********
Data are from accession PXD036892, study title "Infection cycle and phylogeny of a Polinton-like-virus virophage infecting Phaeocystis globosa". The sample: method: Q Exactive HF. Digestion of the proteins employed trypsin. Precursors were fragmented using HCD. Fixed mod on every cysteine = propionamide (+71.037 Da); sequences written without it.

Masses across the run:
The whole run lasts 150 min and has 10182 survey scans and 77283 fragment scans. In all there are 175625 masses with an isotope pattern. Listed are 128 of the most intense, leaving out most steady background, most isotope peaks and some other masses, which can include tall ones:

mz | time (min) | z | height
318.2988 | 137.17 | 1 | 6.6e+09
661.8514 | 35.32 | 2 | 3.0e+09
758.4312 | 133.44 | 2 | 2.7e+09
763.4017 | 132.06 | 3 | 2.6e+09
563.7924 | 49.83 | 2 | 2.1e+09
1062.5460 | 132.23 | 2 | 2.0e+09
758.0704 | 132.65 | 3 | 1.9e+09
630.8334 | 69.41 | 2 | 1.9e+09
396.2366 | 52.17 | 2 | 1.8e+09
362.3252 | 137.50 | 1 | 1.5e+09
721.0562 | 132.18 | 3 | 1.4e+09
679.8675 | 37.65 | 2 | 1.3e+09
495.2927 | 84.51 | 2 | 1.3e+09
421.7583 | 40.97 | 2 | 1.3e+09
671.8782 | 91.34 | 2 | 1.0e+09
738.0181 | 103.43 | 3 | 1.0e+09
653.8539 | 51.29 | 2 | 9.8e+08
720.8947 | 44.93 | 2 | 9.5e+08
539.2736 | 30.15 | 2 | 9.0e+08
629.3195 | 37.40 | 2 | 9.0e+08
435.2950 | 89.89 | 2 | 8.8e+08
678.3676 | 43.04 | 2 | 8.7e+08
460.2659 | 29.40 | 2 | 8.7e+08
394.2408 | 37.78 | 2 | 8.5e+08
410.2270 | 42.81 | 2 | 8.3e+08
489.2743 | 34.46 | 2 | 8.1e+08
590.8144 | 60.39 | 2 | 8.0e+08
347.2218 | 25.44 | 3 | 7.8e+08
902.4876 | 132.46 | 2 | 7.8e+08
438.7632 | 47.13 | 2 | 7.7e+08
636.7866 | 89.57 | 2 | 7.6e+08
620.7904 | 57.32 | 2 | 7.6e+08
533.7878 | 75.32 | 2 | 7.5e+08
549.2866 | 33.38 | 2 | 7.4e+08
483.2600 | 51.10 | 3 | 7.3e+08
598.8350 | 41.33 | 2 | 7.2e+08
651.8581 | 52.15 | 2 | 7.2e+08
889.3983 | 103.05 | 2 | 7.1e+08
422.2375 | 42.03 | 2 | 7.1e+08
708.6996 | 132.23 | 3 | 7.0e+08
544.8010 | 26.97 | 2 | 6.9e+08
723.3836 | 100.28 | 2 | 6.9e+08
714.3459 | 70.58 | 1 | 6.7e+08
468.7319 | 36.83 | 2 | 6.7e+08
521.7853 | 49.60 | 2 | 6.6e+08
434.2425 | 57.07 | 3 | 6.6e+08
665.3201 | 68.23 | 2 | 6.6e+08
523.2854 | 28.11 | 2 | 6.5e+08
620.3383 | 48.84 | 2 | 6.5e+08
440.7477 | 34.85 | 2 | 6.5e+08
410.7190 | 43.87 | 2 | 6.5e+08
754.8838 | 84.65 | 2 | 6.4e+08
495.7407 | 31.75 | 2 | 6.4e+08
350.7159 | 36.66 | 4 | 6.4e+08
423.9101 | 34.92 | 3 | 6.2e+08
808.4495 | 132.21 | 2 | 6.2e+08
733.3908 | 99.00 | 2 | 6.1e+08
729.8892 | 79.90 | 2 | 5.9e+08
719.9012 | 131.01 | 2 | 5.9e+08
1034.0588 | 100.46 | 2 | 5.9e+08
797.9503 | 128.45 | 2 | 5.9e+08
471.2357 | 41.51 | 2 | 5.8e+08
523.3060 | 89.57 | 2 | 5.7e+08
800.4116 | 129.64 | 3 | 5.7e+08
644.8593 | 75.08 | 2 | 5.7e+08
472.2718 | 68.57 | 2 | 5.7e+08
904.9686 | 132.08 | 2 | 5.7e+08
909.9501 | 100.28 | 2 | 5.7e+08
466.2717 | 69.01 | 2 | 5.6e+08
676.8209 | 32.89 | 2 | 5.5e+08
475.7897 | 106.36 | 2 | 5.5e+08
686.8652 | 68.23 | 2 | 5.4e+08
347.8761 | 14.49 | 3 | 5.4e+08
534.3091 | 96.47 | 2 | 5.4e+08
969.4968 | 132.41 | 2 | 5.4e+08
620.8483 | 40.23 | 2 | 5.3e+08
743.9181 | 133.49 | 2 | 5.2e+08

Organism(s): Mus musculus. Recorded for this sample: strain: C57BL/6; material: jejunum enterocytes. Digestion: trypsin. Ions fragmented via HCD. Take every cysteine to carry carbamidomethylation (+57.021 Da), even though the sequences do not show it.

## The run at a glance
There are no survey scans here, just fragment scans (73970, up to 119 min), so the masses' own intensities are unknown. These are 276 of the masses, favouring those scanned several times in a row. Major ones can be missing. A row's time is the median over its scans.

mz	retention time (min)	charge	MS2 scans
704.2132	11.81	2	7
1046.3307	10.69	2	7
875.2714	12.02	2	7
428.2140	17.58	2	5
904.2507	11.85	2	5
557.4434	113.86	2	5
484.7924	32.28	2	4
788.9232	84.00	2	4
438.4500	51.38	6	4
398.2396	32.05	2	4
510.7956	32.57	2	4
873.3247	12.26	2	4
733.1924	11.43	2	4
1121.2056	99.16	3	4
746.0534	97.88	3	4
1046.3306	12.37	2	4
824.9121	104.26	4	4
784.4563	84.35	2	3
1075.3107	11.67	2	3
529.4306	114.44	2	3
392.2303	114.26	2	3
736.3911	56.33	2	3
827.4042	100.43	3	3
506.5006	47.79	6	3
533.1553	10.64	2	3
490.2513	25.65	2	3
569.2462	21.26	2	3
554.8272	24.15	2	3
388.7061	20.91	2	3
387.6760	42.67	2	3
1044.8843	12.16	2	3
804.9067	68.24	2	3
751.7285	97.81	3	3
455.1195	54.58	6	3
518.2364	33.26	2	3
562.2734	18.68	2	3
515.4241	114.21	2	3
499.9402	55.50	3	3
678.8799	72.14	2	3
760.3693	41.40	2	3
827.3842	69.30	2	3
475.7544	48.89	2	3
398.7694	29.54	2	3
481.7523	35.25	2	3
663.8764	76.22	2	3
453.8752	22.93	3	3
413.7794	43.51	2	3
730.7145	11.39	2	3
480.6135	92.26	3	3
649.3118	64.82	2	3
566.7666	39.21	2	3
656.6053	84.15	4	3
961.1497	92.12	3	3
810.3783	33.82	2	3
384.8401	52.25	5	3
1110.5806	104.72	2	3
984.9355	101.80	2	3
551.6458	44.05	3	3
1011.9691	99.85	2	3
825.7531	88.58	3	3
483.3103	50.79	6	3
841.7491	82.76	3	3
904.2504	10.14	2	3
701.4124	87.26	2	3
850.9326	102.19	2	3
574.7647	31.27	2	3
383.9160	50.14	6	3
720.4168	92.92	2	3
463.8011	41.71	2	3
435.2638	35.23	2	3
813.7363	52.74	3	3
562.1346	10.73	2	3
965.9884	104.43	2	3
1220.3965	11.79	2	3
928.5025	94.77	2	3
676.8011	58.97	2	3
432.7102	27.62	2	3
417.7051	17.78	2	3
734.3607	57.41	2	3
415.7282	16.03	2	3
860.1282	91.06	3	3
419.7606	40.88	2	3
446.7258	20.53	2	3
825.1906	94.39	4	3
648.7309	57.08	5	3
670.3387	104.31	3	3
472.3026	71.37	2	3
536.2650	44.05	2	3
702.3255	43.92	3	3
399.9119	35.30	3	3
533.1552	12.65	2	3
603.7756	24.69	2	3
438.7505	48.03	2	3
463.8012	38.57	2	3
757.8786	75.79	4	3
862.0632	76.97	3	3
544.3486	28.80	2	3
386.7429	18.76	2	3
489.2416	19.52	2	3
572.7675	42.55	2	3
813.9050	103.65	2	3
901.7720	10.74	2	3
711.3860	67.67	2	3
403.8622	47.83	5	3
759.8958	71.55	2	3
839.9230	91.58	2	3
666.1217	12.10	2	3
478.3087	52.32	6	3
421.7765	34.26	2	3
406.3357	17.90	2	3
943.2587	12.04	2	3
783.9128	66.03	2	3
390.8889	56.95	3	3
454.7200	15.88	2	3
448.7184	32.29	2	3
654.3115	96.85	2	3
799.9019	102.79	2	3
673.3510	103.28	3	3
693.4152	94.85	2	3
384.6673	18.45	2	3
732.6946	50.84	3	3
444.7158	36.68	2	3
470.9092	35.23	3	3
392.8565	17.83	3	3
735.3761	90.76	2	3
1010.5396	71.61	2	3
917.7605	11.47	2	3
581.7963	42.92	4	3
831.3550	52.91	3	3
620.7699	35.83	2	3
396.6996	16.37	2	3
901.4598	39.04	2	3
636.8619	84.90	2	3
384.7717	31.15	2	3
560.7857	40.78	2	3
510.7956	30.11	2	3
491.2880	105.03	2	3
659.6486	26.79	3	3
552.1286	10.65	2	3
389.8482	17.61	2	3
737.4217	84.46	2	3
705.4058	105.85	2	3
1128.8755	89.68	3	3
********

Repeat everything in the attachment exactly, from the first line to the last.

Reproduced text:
Data are from accession PXD036892, study title "Infection cycle and phylogeny of a Polinton-like-virus virophage infecting Phaeocystis globosa". The sample: method: Q Exactive HF. Digestion of the proteins employed trypsin. Precursors were fragmented using HCD. Fixed mod on every cysteine = propionamide (+71.037 Da); sequences written without it.

Masses across the run:
The whole run lasts 150 min and has 10182 survey scans and 77283 fragment scans. In all there are 175625 masses with an isotope pattern. Listed are 128 of the most intense, leaving out most steady background, most isotope peaks and some other masses, which can include tall ones:

mz | time (min) | z | height
318.2988 | 137.17 | 1 | 6.6e+09
661.8514 | 35.32 | 2 | 3.0e+09
758.4312 | 133.44 | 2 | 2.7e+09
763.4017 | 132.06 | 3 | 2.6e+09
563.7924 | 49.83 | 2 | 2.1e+09
1062.5460 | 132.23 | 2 | 2.0e+09
758.0704 | 132.65 | 3 | 1.9e+09
630.8334 | 69.41 | 2 | 1.9e+09
396.2366 | 52.17 | 2 | 1.8e+09
362.3252 | 137.50 | 1 | 1.5e+09
721.0562 | 132.18 | 3 | 1.4e+09
679.8675 | 37.65 | 2 | 1.3e+09
495.2927 | 84.51 | 2 | 1.3e+09
421.7583 | 40.97 | 2 | 1.3e+09
671.8782 | 91.34 | 2 | 1.0e+09
738.0181 | 103.43 | 3 | 1.0e+09
653.8539 | 51.29 | 2 | 9.8e+08
720.8947 | 44.93 | 2 | 9.5e+08
539.2736 | 30.15 | 2 | 9.0e+08
629.3195 | 37.40 | 2 | 9.0e+08
435.2950 | 89.89 | 2 | 8.8e+08
678.3676 | 43.04 | 2 | 8.7e+08
460.2659 | 29.40 | 2 | 8.7e+08
394.2408 | 37.78 | 2 | 8.5e+08
410.2270 | 42.81 | 2 | 8.3e+08
489.2743 | 34.46 | 2 | 8.1e+08
590.8144 | 60.39 | 2 | 8.0e+08
347.2218 | 25.44 | 3 | 7.8e+08
902.4876 | 132.46 | 2 | 7.8e+08
438.7632 | 47.13 | 2 | 7.7e+08
636.7866 | 89.57 | 2 | 7.6e+08
620.7904 | 57.32 | 2 | 7.6e+08
533.7878 | 75.32 | 2 | 7.5e+08
549.2866 | 33.38 | 2 | 7.4e+08
483.2600 | 51.10 | 3 | 7.3e+08
598.8350 | 41.33 | 2 | 7.2e+08
651.8581 | 52.15 | 2 | 7.2e+08
889.3983 | 103.05 | 2 | 7.1e+08
422.2375 | 42.03 | 2 | 7.1e+08
708.6996 | 132.23 | 3 | 7.0e+08
544.8010 | 26.97 | 2 | 6.9e+08
723.3836 | 100.28 | 2 | 6.9e+08
714.3459 | 70.58 | 1 | 6.7e+08
468.7319 | 36.83 | 2 | 6.7e+08
521.7853 | 49.60 | 2 | 6.6e+08
434.2425 | 57.07 | 3 | 6.6e+08
665.3201 | 68.23 | 2 | 6.6e+08
523.2854 | 28.11 | 2 | 6.5e+08
620.3383 | 48.84 | 2 | 6.5e+08
440.7477 | 34.85 | 2 | 6.5e+08
410.7190 | 43.87 | 2 | 6.5e+08
754.8838 | 84.65 | 2 | 6.4e+08
495.7407 | 31.75 | 2 | 6.4e+08
350.7159 | 36.66 | 4 | 6.4e+08
423.9101 | 34.92 | 3 | 6.2e+08
808.4495 | 132.21 | 2 | 6.2e+08
733.3908 | 99.00 | 2 | 6.1e+08
729.8892 | 79.90 | 2 | 5.9e+08
719.9012 | 131.01 | 2 | 5.9e+08
1034.0588 | 100.46 | 2 | 5.9e+08
797.9503 | 128.45 | 2 | 5.9e+08
471.2357 | 41.51 | 2 | 5.8e+08
523.3060 | 89.57 | 2 | 5.7e+08
800.4116 | 129.64 | 3 | 5.7e+08
644.8593 | 75.08 | 2 | 5.7e+08
472.2718 | 68.57 | 2 | 5.7e+08
904.9686 | 132.08 | 2 | 5.7e+08
909.9501 | 100.28 | 2 | 5.7e+08
466.2717 | 69.01 | 2 | 5.6e+08
676.8209 | 32.89 | 2 | 5.5e+08
475.7897 | 106.36 | 2 | 5.5e+08
686.8652 | 68.23 | 2 | 5.4e+08
347.8761 | 14.49 | 3 | 5.4e+08
534.3091 | 96.47 | 2 | 5.4e+08
969.4968 | 132.41 | 2 | 5.4e+08
620.8483 | 40.23 | 2 | 5.3e+08
743.9181 | 133.49 | 2 | 5.2e+08

Organism(s): Mus musculus. Recorded for this sample: strain: C57BL/6; material: jejunum enterocytes. Digestion: trypsin. Ions fragmented via HCD. Take every cysteine to carry carbamidomethylation (+57.021 Da), even though the sequences do not show it.

## The run at a glance
There are no survey scans here, just fragment scans (73970, up to 119 min), so the masses' own intensities are unknown. These are 276 of the masses, favouring those scanned several times in a row. Major ones can be missing. A row's time is the median over its scans.

mz	retention time (min)	charge	MS2 scans
704.2132	11.81	2	7
1046.3307	10.69	2	7
875.2714	12.02	2	7
428.2140	17.58	2	5
904.2507	11.85	2	5
557.4434	113.86	2	5
484.7924	32.28	2	4
788.9232	84.00	2	4
438.4500	51.38	6	4
398.2396	32.05	2	4
510.7956	32.57	2	4
873.3247	12.26	2	4
733.1924	11.43	2	4
1121.2056	99.16	3	4
746.0534	97.88	3	4
1046.3306	12.37	2	4
824.9121	104.26	4	4
784.4563	84.35	2	3
1075.3107	11.67	2	3
529.4306	114.44	2	3
392.2303	114.26	2	3
736.3911	56.33	2	3
827.4042	100.43	3	3
506.5006	47.79	6	3
533.1553	10.64	2	3
490.2513	25.65	2	3
569.2462	21.26	2	3
554.8272	24.15	2	3
388.7061	20.91	2	3
387.6760	42.67	2	3
1044.8843	12.16	2	3
804.9067	68.24	2	3
751.7285	97.81	3	3
455.1195	54.58	6	3
518.2364	33.26	2	3
562.2734	18.68	2	3
515.4241	114.21	2	3
499.9402	55.50	3	3
678.8799	72.14	2	3
760.3693	41.40	2	3
827.3842	69.30	2	3
475.7544	48.89	2	3
398.7694	29.54	2	3
481.7523	35.25	2	3
663.8764	76.22	2	3
453.8752	22.93	3	3
413.7794	43.51	2	3
730.7145	11.39	2	3
480.6135	92.26	3	3
649.3118	64.82	2	3
566.7666	39.21	2	3
656.6053	84.15	4	3
961.1497	92.12	3	3
810.3783	33.82	2	3
384.8401	52.25	5	3
1110.5806	104.72	2	3
984.9355	101.80	2	3
551.6458	44.05	3	3
1011.9691	99.85	2	3
825.7531	88.58	3	3
483.3103	50.79	6	3
841.7491	82.76	3	3
904.2504	10.14	2	3
701.4124	87.26	2	3
850.9326	102.19	2	3
574.7647	31.27	2	3
383.9160	50.14	6	3
720.4168	92.92	2	3
463.8011	41.71	2	3
435.2638	35.23	2	3
813.7363	52.74	3	3
562.1346	10.73	2	3
965.9884	104.43	2	3
1220.3965	11.79	2	3
928.5025	94.77	2	3
676.8011	58.97	2	3
432.7102	27.62	2	3
417.7051	17.78	2	3
734.3607	57.41	2	3
415.7282	16.03	2	3
860.1282	91.06	3	3
419.7606	40.88	2	3
446.7258	20.53	2	3
825.1906	94.39	4	3
648.7309	57.08	5	3
670.3387	104.31	3	3
472.3026	71.37	2	3
536.2650	44.05	2	3
702.3255	43.92	3	3
399.9119	35.30	3	3
533.1552	12.65	2	3
603.7756	24.69	2	3
438.7505	48.03	2	3
463.8012	38.57	2	3
757.8786	75.79	4	3
862.0632	76.97	3	3
544.3486	28.80	2	3
386.7429	18.76	2	3
489.2416	19.52	2	3
572.7675	42.55	2	3
813.9050	103.65	2	3
901.7720	10.74	2	3
711.3860	67.67	2	3
403.8622	47.83	5	3
759.8958	71.55	2	3
839.9230	91.58	2	3
666.1217	12.10	2	3
478.3087	52.32	6	3
421.7765	34.26	2	3
406.3357	17.90	2	3
943.2587	12.04	2	3
783.9128	66.03	2	3
390.8889	56.95	3	3
454.7200	15.88	2	3
448.7184	32.29	2	3
654.3115	96.85	2	3
799.9019	102.79	2	3
673.3510	103.28	3	3
693.4152	94.85	2	3
384.6673	18.45	2	3
732.6946	50.84	3	3
444.7158	36.68	2	3
470.9092	35.23	3	3
392.8565	17.83	3	3
735.3761	90.76	2	3
1010.5396	71.61	2	3
917.7605	11.47	2	3
581.7963	42.92	4	3
831.3550	52.91	3	3
620.7699	35.83	2	3
396.6996	16.37	2	3
901.4598	39.04	2	3
636.8619	84.90	2	3
384.7717	31.15	2	3
560.7857	40.78	2	3
510.7956	30.11	2	3
491.2880	105.03	2	3
659.6486	26.79	3	3
552.1286	10.65	2	3
389.8482	17.61	2	3
737.4217	84.46	2	3
705.4058	105.85	2	3
1128.8755	89.68	3	3